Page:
Thorncombe – Forde Abbey and the River Axe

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The Parish of Thorncombe lies in the north-west corner of Dorset, bordering both Devon and Somerset. It is set in an Area of Outstanding Natural Beauty. The parish is over 5,200 acres in extent and is principally agricultural land. It forms part of the district of West Dorset. In Chard Street is the Anglican Church of St Mary's. Thorncombe has a long history. It was mentioned in the Domesday Book and it was already a flourishing place in the Middle Ages. In early times it was much connected with Forde Abbey, the Cistercian Monastery founded in the 12th Century, which was a great religious centre, thriving for three centuries until the reign of Henry VIII, when it passed into private hands. In 1312 Edward II granted the Abbot of Forde the right to hold a market in the Manor of Thorncombe on Wednesday and also a six-day fair beginning on the Tuesday after Easter. During the Civil War the Vicar of Thorncombe was exiled to the West Indies for his royalist sympathies. In the same century, thirty-three of the men of the village were known to have been active on behalf of Monmouth, but could not be apprehended.

Forde Abbey is a treasure in an area already known for its outstanding beauty. More than 900 years of history and romance are encapsulated in this elegant former Cistercian monastery. The house is surrounded by thirty acres of spectacular award-winning gardens. The landscape has developed slowly since monastic times. The monks certainly grew vegetables in large quantities, but their gardens have disappeared over the centuries. During the early 18th Century, Sir Francis Gwyn created the beginnings of the garden that can be seen today. Monsieur Beaumont, who was a pupil of Le Notre in Paris and later worked for Colonel Graham at Levens Hall in Cumbria, may well have influenced the design. Graham and Gwyn were close friends and colleagues in parliament. Gwyn used the water to create the three lower ponds and the cascades that can be viewed from the centre of the border. He also planted the great yews as part of his design and probably the largest limes. It is likely that little was done early in the 19th Century and the garden was in as poor a state as the house when Jane Evans purchased it in 1863.

The spacious giftshop offers an unusual range of gifts, toys, books, jewellery and condiments. Like the Undercroft Restaurant, the giftshop is committed to supporting local producers and craftsmen and women. The gardens are open daily throughout the year 10am - 4.30pm (last admission) and the shop and tea room are also open on fine days. Well-behaved dogs are welcome on a short lead.

The house will re-open on Sunday 1st April 2007, when it will be open on Tuesdays, Wednesdays, Thursdays, Fridays, Sundays and Bank Holiday Mondays until the end of October.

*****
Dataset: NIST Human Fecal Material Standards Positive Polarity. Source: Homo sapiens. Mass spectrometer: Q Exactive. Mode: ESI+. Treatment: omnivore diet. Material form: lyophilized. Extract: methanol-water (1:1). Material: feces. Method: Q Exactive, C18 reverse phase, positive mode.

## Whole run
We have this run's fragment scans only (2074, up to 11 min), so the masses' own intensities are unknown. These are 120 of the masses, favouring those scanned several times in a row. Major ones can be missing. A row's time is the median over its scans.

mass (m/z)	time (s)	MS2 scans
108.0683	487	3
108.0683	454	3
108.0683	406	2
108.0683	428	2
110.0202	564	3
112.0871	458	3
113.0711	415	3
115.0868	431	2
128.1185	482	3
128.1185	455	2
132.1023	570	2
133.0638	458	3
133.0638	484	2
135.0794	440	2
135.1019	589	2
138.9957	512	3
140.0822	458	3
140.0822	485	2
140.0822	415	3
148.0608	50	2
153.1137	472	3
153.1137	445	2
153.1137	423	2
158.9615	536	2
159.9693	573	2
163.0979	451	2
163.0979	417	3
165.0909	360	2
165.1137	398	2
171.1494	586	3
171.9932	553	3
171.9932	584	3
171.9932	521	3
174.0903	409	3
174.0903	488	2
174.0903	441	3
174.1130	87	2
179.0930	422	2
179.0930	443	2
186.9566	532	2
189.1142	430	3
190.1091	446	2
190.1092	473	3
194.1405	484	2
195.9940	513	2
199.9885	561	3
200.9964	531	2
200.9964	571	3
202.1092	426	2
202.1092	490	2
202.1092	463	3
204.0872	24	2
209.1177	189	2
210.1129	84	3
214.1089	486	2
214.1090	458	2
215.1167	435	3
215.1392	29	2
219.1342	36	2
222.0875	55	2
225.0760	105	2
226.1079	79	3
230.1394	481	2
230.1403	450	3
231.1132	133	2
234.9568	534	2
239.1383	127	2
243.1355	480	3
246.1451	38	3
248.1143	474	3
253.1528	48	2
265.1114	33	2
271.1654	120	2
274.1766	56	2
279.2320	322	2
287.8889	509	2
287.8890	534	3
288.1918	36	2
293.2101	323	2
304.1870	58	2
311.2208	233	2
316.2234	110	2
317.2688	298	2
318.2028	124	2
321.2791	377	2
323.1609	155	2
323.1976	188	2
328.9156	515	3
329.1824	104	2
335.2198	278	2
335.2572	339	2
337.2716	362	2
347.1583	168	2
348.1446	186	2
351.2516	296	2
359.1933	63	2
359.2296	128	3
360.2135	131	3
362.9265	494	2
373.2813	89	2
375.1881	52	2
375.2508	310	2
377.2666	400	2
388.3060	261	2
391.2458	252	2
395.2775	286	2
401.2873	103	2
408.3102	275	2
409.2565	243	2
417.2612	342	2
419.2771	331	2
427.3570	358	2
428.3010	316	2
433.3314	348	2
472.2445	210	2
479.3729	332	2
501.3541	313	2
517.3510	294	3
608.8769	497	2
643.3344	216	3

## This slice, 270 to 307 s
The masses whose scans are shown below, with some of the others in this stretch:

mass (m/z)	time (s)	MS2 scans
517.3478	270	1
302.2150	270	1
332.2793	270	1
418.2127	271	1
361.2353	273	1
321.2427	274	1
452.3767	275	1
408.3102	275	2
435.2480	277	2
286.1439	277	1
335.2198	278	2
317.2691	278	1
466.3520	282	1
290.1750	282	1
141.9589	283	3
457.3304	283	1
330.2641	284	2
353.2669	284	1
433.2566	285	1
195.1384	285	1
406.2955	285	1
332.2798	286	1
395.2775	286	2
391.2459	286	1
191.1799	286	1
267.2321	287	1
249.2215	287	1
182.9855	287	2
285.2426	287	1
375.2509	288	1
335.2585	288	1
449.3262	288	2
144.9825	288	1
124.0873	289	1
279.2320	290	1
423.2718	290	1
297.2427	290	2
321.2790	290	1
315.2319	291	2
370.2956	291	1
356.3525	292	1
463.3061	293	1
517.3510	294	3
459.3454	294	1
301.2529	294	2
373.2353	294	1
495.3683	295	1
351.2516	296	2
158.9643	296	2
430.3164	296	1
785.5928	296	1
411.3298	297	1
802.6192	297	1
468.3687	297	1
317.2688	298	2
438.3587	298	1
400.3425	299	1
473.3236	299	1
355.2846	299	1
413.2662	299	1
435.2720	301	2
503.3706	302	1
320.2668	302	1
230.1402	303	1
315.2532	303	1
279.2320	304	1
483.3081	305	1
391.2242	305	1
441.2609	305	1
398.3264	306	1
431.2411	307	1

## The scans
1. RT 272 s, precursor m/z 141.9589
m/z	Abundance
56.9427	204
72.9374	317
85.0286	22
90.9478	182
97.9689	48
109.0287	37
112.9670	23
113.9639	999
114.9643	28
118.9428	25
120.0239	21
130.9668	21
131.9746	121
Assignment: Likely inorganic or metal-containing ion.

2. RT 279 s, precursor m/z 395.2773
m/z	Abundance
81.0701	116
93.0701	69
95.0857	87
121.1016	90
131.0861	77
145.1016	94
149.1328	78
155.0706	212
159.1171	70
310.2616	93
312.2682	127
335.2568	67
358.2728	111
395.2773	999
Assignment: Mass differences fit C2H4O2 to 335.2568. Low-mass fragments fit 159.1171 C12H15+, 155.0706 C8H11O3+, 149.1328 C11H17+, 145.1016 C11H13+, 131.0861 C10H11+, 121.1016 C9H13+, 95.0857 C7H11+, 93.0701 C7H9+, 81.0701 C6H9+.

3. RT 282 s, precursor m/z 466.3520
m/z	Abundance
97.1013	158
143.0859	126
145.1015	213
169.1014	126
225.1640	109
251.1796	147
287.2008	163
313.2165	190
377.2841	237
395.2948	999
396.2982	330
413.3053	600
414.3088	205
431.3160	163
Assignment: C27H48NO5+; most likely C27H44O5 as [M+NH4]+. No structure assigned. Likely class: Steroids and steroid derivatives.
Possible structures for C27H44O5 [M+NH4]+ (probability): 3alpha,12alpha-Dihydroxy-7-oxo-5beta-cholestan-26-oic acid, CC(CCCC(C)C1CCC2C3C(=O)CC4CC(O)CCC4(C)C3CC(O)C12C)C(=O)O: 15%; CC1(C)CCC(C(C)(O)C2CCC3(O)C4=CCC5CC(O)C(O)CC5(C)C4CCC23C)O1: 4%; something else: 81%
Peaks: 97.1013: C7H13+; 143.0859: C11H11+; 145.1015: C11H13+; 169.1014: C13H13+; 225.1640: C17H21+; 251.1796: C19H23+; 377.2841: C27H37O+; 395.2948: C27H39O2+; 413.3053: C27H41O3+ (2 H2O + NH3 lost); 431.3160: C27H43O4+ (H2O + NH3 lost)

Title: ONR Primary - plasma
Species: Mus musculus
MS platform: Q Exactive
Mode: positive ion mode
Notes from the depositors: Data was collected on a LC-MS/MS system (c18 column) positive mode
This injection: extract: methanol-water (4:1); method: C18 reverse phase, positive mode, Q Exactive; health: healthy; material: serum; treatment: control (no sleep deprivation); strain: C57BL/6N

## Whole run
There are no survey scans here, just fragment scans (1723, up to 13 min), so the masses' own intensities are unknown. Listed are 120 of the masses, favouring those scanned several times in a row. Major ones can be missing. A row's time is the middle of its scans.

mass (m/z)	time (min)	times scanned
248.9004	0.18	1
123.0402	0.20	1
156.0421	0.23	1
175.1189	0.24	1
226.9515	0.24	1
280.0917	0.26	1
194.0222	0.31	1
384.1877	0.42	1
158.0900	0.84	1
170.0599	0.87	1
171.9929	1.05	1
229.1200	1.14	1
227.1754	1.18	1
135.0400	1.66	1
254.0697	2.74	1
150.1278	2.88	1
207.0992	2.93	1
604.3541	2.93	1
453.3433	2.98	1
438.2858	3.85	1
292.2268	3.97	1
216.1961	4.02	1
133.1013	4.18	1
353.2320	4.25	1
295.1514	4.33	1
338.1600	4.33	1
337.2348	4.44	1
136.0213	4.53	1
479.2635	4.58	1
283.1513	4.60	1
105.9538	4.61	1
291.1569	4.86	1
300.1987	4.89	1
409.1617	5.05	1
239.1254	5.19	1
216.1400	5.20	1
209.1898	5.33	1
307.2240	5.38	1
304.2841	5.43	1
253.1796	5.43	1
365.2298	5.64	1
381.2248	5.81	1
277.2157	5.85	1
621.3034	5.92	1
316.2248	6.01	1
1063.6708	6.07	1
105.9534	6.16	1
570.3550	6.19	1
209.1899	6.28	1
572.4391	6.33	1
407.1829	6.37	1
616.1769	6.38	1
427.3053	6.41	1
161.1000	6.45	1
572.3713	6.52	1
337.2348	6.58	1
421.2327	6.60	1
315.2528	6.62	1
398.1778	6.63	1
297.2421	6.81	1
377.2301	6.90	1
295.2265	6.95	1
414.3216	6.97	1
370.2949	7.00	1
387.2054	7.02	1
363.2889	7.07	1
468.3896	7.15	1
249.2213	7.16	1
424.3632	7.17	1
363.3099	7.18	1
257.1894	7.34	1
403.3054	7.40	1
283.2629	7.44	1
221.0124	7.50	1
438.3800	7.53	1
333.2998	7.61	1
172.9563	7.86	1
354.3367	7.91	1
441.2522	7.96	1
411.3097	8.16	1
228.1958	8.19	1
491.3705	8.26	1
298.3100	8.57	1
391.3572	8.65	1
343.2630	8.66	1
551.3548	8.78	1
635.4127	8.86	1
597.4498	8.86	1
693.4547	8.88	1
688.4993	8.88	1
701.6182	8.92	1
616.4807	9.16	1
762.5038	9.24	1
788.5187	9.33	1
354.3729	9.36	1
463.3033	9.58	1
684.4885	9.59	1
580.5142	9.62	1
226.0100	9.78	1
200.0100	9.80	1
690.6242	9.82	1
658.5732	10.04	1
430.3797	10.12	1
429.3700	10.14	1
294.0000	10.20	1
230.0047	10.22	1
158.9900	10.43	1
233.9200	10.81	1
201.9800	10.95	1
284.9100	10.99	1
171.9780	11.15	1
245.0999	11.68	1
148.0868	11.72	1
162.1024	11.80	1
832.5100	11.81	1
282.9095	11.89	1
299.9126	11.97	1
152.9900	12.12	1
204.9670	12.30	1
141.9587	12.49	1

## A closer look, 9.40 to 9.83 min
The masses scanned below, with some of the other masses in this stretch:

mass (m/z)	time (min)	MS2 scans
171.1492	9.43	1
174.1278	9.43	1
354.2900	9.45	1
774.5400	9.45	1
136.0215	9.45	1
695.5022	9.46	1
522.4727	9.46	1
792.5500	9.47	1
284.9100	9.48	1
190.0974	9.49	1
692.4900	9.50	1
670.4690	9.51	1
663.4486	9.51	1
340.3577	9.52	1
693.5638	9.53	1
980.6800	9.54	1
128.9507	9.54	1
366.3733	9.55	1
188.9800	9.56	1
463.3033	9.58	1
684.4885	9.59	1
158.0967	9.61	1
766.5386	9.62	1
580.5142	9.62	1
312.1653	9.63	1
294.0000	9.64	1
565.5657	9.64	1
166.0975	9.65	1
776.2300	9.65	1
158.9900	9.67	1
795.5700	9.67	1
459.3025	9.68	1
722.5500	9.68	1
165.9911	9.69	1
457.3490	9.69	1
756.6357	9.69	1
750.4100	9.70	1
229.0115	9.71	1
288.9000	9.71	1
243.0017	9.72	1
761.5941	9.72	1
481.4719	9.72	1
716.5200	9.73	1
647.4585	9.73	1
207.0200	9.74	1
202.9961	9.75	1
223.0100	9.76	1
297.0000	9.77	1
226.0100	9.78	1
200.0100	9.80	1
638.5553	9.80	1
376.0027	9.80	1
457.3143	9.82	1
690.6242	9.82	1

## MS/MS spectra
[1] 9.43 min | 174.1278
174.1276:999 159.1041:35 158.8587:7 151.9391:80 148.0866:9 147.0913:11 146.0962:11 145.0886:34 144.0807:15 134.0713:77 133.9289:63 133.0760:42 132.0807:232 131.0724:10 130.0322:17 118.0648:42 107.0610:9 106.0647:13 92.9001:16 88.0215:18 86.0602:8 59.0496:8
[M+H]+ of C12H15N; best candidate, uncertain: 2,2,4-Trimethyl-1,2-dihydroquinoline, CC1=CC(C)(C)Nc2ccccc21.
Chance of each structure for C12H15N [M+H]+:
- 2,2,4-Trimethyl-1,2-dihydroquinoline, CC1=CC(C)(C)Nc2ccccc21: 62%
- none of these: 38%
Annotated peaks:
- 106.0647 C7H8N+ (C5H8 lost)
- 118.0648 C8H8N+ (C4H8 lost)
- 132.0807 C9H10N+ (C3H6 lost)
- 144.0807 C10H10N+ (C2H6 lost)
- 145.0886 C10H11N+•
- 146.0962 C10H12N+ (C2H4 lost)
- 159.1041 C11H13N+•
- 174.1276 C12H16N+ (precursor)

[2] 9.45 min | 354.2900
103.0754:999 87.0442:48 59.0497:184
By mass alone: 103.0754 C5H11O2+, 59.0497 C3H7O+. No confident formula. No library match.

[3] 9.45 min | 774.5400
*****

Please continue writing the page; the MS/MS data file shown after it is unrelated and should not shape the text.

England - South West England - Dorset - Countryside


Ancient Monument, Birds, Butterflies, Church, Flowers, Food Shop, Gift Shop, Great Views, Mostly Flat, Pub, Restaurant, River, Tea Shop, Wildlife, Woodland
10/26/2015 - Valerie Monaghan

We did this walk on a reasonable October day, starting from the church in Thorncombe. A few points: Point 2; after traversing the graveyard, bear left across the grass to the corner of the plot. Two footpaths are indicated on the post: we went left, through a passage; the stone wall was visible at the end of this. Point 3: keep straight on to Point 4, ignoring a footpath going across the field to your right. Point 4: the signage for the Jubilee Trail is poor in the middle of this section. We missed the point where the path turned left through the hedge and followed the hedge line right around the field to a gate (climbed!) on the other side of the hedge to the official route. Point 9: the double stile is at the end of the farm yard (the second has lost its upper bar) and these now lead to nearby a gate (by an electric fence on the day we did the walk) - carry straight on in the direction of the double stiles, ignoring a stile away on your right leading into a wood. Point 11: after leaving the sports field car park, we crossed the road and took the footpath almost directly opposite, which cuts a corner to reach the road in Thorncombe near the shop. Walk measured as 5.2 miles by our GPS.

4/22/2014 - Barry Hood

22/04/2014. A lovely walk with very clear instructions. Most of the stiles at the early stages have now thankfully been replaced by kissing gates. At WM8, 'Cross the road and enter the field opposite' The farmer had decided to plough said field and lay plastic sheeting at various angles making it impossible to follow the public footpath. To overcome this we had to turn right and follow the line of the hedge to the reach the gate at the far end underneath the telegraph lines - naughty farmer!

7/11/2009 - TONY PARRY

Great walk good dog friendly stiles and not much livestock about.

1/22/2009 - Roy Davenport

All checked and OK December 2008.